Thibault Damour, an internationally renowned theorist

Thibault Damour, born on 7 February 1951 in Lyon, joined the École Normale Supérieure in 1970. He passed the ‘agrégation’ (France’s highest teaching diploma) in physics in 1974, and in the same year defended his doctoral thesis in theoretical physics. After two years at Princeton University (US) and carrying out his National Service at the Centre d’Etudes Théoriques de la Détection et des Communications, he joined the CNRS Department of relativistic astrophysics and cosmology at the Observatoire de Paris in 1977. Since 1989, he has been a tenured professor at the Institut des Hautes Études Scientifiques, at Bures-sur-Yvette, near Paris. World famous for his innovative work on black holes, pulsars, gravitational waves and quantum physics, he is an expert at popularizing science, through his lectures and books, including a comic strip on quantum physics. A member of the French Academy of Sciences and of the American Academy of Arts and Sciences, laureate of the CNRS Bronze Medal (1980) and the Einstein Medal (1996), and a Knight of the Legion of Honor (2010), he is also one of the seven visiting scientists in the LIGO-Virgo team who have been awarded the 2016 Special Breakthrough Prize in Fundamental Physics.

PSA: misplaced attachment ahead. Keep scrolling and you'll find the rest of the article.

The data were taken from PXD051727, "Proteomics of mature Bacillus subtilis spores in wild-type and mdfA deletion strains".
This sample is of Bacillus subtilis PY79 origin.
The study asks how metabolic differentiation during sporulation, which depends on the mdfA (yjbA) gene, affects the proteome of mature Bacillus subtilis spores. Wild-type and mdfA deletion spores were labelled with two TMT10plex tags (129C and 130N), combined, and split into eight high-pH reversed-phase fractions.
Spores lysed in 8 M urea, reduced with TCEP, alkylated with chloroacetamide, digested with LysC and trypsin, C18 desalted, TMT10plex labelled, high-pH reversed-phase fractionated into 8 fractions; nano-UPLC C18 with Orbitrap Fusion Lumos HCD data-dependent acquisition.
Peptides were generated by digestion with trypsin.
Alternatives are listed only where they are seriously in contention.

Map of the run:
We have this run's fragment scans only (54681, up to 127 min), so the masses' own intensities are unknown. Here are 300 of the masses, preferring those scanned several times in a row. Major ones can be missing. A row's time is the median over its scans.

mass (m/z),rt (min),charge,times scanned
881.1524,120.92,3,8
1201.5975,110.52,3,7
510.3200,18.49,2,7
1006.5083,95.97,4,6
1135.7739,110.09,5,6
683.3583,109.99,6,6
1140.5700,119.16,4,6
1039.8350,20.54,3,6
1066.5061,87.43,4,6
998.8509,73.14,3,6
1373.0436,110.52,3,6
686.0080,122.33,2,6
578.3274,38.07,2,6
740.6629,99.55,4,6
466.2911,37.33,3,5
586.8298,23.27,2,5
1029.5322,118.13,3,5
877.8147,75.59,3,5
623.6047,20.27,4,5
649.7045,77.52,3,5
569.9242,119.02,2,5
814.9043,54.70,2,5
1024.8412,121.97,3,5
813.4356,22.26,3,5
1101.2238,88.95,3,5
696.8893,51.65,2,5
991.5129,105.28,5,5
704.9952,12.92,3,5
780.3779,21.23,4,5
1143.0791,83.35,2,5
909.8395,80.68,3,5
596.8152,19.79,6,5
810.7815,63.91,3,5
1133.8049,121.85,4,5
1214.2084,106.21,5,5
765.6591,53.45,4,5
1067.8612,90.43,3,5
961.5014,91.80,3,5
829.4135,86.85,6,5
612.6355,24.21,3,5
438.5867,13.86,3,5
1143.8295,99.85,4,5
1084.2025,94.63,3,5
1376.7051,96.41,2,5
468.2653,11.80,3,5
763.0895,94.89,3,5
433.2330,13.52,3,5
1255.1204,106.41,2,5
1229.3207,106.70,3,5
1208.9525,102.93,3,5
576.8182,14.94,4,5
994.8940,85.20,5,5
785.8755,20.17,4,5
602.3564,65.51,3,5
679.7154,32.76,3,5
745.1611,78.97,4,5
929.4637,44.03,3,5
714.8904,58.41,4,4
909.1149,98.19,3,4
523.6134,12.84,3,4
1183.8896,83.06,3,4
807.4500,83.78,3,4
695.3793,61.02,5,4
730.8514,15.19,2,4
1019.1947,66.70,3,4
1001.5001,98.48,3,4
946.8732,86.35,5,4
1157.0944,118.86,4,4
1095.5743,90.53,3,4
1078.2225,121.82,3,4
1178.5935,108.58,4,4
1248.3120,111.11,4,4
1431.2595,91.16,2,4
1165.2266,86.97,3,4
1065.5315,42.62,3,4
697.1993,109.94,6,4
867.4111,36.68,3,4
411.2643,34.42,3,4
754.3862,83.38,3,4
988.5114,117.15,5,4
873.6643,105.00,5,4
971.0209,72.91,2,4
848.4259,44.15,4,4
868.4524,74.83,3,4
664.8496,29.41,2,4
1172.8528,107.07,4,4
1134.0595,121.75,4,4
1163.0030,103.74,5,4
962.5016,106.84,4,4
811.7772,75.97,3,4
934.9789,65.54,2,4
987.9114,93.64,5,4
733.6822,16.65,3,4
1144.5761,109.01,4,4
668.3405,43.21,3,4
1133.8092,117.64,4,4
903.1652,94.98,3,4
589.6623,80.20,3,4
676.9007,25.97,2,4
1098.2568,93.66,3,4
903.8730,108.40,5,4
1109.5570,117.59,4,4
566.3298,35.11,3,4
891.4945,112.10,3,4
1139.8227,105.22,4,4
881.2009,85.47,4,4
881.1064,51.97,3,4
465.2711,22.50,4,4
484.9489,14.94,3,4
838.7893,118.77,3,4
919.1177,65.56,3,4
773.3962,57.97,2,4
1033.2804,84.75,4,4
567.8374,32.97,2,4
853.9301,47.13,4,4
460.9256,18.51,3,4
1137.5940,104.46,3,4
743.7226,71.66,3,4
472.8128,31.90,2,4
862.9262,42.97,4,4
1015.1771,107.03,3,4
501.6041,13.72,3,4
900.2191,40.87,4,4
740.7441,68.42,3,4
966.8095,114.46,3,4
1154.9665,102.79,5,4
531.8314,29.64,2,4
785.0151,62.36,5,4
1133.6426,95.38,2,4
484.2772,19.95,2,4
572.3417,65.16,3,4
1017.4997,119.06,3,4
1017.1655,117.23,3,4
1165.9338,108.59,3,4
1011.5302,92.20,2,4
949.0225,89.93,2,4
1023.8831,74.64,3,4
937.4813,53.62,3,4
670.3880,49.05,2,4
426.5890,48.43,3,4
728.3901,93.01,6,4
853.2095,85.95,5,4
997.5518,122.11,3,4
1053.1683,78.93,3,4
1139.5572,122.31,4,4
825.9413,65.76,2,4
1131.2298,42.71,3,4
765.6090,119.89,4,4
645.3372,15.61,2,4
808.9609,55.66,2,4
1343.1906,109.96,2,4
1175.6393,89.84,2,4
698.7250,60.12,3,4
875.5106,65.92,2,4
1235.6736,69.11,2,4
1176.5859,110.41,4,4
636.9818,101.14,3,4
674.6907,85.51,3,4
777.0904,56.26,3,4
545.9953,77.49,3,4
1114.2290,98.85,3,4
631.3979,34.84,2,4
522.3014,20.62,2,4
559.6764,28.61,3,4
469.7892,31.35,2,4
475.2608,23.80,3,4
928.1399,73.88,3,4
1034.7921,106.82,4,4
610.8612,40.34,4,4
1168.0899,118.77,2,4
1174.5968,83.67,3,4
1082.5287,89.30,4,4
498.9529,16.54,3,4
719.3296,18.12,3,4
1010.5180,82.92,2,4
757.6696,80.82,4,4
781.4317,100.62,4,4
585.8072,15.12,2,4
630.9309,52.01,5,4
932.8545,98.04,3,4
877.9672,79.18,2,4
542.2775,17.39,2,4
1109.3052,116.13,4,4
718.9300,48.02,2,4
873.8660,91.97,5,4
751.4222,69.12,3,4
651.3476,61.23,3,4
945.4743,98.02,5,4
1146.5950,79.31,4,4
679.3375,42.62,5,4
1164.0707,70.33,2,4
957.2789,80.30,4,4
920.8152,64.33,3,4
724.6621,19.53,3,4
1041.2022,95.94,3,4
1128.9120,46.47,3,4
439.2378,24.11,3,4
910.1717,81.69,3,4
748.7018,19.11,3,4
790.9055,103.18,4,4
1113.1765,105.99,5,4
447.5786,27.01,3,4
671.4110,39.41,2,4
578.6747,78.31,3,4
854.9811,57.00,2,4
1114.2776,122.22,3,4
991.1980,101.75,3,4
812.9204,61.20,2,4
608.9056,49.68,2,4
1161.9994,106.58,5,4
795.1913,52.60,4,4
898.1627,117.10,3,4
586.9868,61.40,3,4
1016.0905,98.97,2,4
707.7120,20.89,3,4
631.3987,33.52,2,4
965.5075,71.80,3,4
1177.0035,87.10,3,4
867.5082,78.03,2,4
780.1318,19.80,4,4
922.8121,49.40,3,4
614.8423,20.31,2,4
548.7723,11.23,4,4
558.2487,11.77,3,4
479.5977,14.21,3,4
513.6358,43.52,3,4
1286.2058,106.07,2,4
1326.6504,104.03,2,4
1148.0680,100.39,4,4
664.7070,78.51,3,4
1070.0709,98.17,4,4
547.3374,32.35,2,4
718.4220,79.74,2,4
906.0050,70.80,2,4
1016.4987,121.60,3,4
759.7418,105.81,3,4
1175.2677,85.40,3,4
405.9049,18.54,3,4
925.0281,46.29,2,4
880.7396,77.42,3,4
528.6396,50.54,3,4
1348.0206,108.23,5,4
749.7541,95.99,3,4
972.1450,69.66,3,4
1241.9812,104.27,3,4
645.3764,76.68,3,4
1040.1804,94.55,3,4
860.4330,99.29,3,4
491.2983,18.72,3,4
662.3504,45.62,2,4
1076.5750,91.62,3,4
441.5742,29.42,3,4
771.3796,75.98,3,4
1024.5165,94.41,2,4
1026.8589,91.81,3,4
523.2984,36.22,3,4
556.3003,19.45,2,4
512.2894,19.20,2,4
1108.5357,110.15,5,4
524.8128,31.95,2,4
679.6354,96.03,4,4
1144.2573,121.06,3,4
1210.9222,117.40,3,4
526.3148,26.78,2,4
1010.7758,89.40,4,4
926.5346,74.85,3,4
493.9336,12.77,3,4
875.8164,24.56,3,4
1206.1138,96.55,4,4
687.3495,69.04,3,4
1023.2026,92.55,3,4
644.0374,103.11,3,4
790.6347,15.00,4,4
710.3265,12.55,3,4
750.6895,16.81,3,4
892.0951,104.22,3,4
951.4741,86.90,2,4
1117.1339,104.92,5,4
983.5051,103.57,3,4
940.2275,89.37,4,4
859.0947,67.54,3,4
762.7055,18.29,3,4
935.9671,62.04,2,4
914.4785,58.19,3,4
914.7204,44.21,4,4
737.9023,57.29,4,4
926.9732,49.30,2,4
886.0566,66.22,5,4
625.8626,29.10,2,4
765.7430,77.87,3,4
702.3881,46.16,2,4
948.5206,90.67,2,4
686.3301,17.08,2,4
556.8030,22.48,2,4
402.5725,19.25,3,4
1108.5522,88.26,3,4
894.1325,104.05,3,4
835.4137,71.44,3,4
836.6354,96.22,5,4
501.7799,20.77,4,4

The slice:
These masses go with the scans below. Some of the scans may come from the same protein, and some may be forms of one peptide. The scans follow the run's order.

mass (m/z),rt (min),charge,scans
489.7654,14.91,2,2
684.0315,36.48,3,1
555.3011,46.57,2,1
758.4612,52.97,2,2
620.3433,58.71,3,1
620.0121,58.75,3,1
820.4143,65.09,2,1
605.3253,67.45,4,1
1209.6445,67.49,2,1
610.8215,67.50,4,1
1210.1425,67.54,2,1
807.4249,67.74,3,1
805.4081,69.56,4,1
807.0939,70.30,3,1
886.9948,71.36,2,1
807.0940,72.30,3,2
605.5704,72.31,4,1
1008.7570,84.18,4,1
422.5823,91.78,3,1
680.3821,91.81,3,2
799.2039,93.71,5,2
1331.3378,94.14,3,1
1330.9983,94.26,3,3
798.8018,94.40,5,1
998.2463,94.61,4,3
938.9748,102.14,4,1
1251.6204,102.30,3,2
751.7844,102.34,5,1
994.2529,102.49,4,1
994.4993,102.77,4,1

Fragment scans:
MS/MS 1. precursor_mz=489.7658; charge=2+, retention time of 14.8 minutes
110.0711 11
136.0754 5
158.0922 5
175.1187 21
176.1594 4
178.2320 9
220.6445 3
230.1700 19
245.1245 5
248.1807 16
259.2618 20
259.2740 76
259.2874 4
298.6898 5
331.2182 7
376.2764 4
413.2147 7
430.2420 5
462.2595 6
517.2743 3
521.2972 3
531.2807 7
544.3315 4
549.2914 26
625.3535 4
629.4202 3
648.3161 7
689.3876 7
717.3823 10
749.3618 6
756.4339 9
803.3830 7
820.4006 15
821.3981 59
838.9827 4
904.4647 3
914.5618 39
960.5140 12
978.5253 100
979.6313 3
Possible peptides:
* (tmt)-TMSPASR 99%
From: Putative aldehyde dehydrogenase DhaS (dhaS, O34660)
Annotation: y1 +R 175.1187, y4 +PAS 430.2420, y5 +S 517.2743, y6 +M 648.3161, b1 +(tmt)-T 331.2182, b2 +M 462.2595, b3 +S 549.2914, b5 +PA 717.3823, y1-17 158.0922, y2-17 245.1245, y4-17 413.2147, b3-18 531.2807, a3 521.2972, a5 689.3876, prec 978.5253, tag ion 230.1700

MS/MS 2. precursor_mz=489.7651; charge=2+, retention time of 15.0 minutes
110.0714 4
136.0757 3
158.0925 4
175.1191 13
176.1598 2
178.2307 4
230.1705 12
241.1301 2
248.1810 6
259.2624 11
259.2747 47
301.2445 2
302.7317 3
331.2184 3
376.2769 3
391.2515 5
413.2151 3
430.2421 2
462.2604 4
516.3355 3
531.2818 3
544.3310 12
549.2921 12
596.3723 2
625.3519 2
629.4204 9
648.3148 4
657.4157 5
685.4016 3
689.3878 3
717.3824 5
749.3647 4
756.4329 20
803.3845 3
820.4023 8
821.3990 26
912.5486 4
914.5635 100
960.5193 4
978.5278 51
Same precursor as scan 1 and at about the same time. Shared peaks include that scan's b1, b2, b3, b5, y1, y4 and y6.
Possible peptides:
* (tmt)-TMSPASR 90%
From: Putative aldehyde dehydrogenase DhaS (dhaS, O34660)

Damour’s work focuses on Einstein’s general theory of relativity, cosmology, and new ideas in gravitation emerging from the unification of general relativity and quantum theory through string theory. In the field of the physics of black holes, Damour has for example introduced new concepts related to the surface of these objects. In string theory, he has in particular studied the chaotic dynamics in the vicinity of a big bang or a big crunch3, as well as the bursts of gravitational waves emitted by cosmic superstrings.